Joe Strauss of the St. Louis Dispatch was asked in a chat yesterday about last year’s Cy Young Vote and whether he thought Keith law and “others in the sabermetric crowd” had undue influence in awards outcomes. His response:
There increasingly appears a
campaign to discredit pitcher wins as a consideration. They are
considered by some as a derivative of “luck,” much like RBI, in the
estimation of some spreadsheet voters. Law didn’t give the vote to
Lincecum. However, there is an increasingly strong
smartest-guy-in-the-room element that frowns on more traditional
numbers now assigned the pejorative “peripherals.” Personally, I
thought Wainwright the NL’s best pitcher in 2009 only to later be
informed he was merely “luckier” than Lincecum. Who’da thunk?
I’m guessing that, in the past, there have been other writers who are not named Keith Law and who aren’t “spreadsheet voters” who voted differently than Strauss, with such differences changing the outcome of an awards vote. I don’t recall people responding so defensively to those legitimate differences of opinion, or those voters being called out like Strauss calls out Law and others here.
Likewise, I know of no other field besides sports writing where ignoring relevant data, scoffing disdainfully at advancements in analysis and belittling those who seek to broaden knowledge and understanding of the subject at hand is thought of as a positive thing.
Everyone talks about getting rid of Chief Wahoo but nobody does anything about it.
Well, that’s not totally true. As we’ve noted, Major League Baseball and the Indians are slowly doing something about it. But the thing they’re doing — a slow phase-out of Wahoo, hopefully in a manner no one really notices — is likely going to anger just as many as it pleases. Such is the nature of a compromise. Such is the nature of trying to do the right thing but being afraid to state the reason why they’re doing it.
A bold move would be a lot more interesting. Not just getting rid of the logo, but totally rebranding the Indians in a cool and exciting way that would inspire people to buy in to the new team identity as opposed to merely lament or accept the abandonment of the old one. To that end, a man named Nick Kendall came up with a super fun and super great-looking redesign and rebranding of the Indians over the weekend.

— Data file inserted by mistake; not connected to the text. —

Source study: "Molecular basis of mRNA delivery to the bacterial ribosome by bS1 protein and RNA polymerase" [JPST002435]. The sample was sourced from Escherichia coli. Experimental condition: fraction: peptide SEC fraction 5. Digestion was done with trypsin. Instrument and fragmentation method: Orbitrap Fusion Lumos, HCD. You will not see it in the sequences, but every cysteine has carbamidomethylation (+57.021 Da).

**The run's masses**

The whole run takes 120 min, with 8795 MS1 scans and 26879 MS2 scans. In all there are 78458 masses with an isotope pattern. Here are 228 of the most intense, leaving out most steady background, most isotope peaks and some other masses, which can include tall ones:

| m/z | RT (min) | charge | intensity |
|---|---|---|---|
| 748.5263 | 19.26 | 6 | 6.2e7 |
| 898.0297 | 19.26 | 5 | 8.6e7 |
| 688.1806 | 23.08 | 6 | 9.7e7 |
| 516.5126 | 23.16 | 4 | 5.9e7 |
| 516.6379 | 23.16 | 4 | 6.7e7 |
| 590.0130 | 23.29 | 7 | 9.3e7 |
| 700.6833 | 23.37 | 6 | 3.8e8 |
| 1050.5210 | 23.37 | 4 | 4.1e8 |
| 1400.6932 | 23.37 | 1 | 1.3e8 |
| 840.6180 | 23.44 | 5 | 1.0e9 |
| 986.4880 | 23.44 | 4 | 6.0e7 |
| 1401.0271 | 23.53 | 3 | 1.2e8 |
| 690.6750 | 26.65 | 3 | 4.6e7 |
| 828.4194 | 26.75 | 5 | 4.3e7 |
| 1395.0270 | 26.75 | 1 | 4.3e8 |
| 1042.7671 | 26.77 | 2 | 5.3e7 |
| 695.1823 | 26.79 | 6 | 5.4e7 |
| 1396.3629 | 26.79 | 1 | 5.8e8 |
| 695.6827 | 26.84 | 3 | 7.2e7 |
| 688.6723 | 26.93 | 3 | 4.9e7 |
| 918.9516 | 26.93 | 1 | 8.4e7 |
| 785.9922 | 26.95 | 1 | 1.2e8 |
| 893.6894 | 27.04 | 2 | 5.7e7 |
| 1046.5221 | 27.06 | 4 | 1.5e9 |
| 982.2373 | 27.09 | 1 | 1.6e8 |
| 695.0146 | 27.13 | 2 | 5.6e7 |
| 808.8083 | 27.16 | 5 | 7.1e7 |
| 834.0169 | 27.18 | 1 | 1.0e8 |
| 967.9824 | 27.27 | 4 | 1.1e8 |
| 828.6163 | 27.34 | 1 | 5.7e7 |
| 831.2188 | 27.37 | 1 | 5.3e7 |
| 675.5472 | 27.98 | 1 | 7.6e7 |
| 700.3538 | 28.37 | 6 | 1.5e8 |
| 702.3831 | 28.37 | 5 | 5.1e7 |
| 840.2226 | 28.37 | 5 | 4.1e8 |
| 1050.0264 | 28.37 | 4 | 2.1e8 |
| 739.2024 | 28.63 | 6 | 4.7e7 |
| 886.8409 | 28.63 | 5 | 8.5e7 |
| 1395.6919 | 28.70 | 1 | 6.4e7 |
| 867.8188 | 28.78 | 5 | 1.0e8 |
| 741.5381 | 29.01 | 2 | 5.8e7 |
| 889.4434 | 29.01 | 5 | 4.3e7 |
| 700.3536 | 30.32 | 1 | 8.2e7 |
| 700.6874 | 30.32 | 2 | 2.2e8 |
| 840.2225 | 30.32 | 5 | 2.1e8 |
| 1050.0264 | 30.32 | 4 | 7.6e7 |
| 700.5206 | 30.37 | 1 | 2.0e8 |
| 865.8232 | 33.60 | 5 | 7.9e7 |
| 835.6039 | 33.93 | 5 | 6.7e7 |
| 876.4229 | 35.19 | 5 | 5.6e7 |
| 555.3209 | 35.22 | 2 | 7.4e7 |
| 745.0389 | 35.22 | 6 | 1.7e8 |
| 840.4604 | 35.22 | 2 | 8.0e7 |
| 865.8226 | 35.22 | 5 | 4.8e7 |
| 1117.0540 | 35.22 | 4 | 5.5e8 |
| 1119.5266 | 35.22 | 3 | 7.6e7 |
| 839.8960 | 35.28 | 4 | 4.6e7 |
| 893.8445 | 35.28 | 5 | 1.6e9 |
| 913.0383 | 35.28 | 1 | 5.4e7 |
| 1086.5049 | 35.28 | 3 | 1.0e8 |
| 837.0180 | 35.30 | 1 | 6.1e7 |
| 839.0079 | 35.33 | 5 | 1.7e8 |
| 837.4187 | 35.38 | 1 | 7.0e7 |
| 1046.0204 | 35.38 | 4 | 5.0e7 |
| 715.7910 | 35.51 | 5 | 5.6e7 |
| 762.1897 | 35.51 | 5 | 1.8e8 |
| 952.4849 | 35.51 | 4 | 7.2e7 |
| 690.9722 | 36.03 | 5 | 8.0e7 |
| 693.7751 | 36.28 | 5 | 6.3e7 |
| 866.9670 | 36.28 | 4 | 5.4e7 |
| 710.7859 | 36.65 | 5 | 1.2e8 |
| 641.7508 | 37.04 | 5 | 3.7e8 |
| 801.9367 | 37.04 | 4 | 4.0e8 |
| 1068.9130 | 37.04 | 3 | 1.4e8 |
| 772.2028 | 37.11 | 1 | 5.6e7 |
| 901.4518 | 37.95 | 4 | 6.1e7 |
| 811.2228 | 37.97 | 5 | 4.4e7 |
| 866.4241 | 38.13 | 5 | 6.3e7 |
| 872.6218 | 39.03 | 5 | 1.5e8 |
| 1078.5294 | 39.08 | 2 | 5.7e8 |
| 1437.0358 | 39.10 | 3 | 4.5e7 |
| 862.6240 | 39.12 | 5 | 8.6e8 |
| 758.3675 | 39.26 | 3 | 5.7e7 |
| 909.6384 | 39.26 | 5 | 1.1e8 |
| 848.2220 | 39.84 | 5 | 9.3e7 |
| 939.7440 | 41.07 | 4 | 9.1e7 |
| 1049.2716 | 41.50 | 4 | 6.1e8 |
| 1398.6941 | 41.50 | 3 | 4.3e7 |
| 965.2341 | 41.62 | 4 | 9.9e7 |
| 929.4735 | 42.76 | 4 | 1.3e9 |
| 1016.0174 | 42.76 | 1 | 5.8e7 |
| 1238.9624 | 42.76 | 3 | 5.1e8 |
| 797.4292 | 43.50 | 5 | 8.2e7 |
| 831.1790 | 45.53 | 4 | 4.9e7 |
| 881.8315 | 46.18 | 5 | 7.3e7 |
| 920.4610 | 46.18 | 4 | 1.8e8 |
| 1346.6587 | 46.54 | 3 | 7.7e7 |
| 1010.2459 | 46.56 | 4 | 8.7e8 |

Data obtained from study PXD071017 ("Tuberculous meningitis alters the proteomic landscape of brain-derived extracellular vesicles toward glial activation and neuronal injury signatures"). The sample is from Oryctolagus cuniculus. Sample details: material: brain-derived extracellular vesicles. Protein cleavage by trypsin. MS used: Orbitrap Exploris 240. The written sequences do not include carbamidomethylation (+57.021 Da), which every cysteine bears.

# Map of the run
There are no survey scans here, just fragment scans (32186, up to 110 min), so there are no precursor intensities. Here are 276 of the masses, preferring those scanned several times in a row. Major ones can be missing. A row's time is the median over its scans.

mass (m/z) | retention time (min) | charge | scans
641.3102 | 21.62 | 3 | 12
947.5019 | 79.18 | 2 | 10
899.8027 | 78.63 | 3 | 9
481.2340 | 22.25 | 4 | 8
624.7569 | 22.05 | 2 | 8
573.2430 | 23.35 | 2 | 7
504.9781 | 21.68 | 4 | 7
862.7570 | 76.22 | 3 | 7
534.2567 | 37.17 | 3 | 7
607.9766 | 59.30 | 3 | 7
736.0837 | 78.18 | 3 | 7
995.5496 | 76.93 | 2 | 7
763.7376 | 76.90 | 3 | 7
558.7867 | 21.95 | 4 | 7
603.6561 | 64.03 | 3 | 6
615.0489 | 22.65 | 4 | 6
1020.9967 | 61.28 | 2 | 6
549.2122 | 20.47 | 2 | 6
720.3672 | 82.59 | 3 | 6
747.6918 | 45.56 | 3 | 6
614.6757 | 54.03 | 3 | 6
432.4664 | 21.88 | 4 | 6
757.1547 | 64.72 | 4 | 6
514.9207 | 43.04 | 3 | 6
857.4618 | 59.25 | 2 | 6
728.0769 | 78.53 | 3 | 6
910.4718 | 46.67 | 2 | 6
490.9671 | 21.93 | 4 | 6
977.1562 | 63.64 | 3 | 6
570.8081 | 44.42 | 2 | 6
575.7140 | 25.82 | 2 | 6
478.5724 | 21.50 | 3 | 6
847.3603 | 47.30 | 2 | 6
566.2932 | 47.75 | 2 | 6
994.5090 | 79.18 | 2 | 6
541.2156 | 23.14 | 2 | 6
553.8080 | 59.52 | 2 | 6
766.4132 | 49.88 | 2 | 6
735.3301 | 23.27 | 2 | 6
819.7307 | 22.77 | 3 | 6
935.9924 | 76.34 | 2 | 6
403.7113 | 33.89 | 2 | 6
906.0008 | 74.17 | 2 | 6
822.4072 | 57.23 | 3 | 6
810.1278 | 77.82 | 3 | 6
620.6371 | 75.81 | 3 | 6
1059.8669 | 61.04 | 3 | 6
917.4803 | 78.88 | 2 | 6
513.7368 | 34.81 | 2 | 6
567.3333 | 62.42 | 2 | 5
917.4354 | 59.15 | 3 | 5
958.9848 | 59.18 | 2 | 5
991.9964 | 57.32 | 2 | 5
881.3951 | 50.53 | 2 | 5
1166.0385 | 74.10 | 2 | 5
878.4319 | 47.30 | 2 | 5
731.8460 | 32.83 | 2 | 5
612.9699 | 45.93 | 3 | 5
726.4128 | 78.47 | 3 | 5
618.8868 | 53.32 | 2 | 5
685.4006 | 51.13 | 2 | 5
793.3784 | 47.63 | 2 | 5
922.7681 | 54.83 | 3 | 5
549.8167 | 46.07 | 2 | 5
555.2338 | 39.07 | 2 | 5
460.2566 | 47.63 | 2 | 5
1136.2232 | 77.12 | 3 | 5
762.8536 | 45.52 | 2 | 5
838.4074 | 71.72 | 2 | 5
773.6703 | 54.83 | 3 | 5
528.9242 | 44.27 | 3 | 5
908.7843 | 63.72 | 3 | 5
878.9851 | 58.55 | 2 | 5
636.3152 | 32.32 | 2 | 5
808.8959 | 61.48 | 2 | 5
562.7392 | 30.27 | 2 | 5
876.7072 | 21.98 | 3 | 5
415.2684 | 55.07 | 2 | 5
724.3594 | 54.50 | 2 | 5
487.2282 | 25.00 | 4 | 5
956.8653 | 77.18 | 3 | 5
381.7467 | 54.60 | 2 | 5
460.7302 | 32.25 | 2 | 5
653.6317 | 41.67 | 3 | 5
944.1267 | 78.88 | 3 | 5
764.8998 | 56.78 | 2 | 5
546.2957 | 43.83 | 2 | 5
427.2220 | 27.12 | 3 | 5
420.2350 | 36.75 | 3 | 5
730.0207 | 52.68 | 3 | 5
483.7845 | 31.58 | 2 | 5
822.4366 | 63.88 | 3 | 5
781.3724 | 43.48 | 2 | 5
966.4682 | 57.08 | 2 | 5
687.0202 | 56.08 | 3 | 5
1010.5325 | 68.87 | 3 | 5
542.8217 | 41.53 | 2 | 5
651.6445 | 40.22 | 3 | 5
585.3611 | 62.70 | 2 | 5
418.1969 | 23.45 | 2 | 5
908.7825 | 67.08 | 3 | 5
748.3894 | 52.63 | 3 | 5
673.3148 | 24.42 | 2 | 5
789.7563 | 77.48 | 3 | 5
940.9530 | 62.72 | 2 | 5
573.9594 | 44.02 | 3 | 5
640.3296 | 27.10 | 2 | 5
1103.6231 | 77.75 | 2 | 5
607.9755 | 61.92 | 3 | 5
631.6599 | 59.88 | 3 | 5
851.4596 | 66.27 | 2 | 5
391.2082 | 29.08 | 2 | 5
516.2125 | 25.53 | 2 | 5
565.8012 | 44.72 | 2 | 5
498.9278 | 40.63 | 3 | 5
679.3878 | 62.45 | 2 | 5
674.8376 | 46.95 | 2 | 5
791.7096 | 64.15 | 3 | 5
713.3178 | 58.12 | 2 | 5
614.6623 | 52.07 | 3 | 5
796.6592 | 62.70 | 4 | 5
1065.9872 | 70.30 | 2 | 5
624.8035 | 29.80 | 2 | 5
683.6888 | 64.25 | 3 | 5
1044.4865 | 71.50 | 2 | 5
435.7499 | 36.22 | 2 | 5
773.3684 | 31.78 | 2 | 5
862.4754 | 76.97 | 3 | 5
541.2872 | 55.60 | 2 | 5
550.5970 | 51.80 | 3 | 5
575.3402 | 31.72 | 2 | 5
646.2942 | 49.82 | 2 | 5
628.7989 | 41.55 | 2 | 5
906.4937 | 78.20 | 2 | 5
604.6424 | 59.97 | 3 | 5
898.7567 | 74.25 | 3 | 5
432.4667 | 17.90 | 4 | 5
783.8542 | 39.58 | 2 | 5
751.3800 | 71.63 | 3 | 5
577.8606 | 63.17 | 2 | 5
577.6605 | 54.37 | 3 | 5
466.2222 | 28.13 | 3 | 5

Kendall, who is not really a big baseball fan but who has spent a lot of time thinking about uniforms and design, went back to 1871 and Cleveland’s first professional baseball team, the Forest Citys (yes, that’s how it was spelled). He took their logo — an interlocked F and C — and built an entire set of uniforms out of it and some aesthetic choices of his own. The new color scheme is a dark green and white. He even includes two alternate, solid-jersey designs. All of it is done in a great looking mockup. Really, go check it out and tell me that’s not cool.
I like it for a couple of reasons. Mostly because the uniforms just look fantastic. I love the design and would love to see a team with that kind of look in the game. We have too many reds and blues. Green is woefully underused in Major League Baseball and it’d be good to see some more green around.
Also, as Kendall notes, and as soccer shows us, the “[city] [mascot]” name construction isn’t the only way to approach team names, and so the name — Forest Citys, or some derivation of it — would be unique in baseball. Maybe it’s be “The Cleveland Forest Citys/Cities.” Maybe “Forest City B.C.” would be a way to go? Maybe, as so often happened with baseball teams in the past — the Indians included — the nickname could develop over time. It’s certainly preferable to the option a lot of people point to — The Cleveland Spiders — which (a) evokes the worst baseball team in history’ and (b) sounds like something a 1990s NBA marketing team would come up with.
If the Indians are going to get rid of Chief Wahoo — and they are — why not do something fun and new and exciting?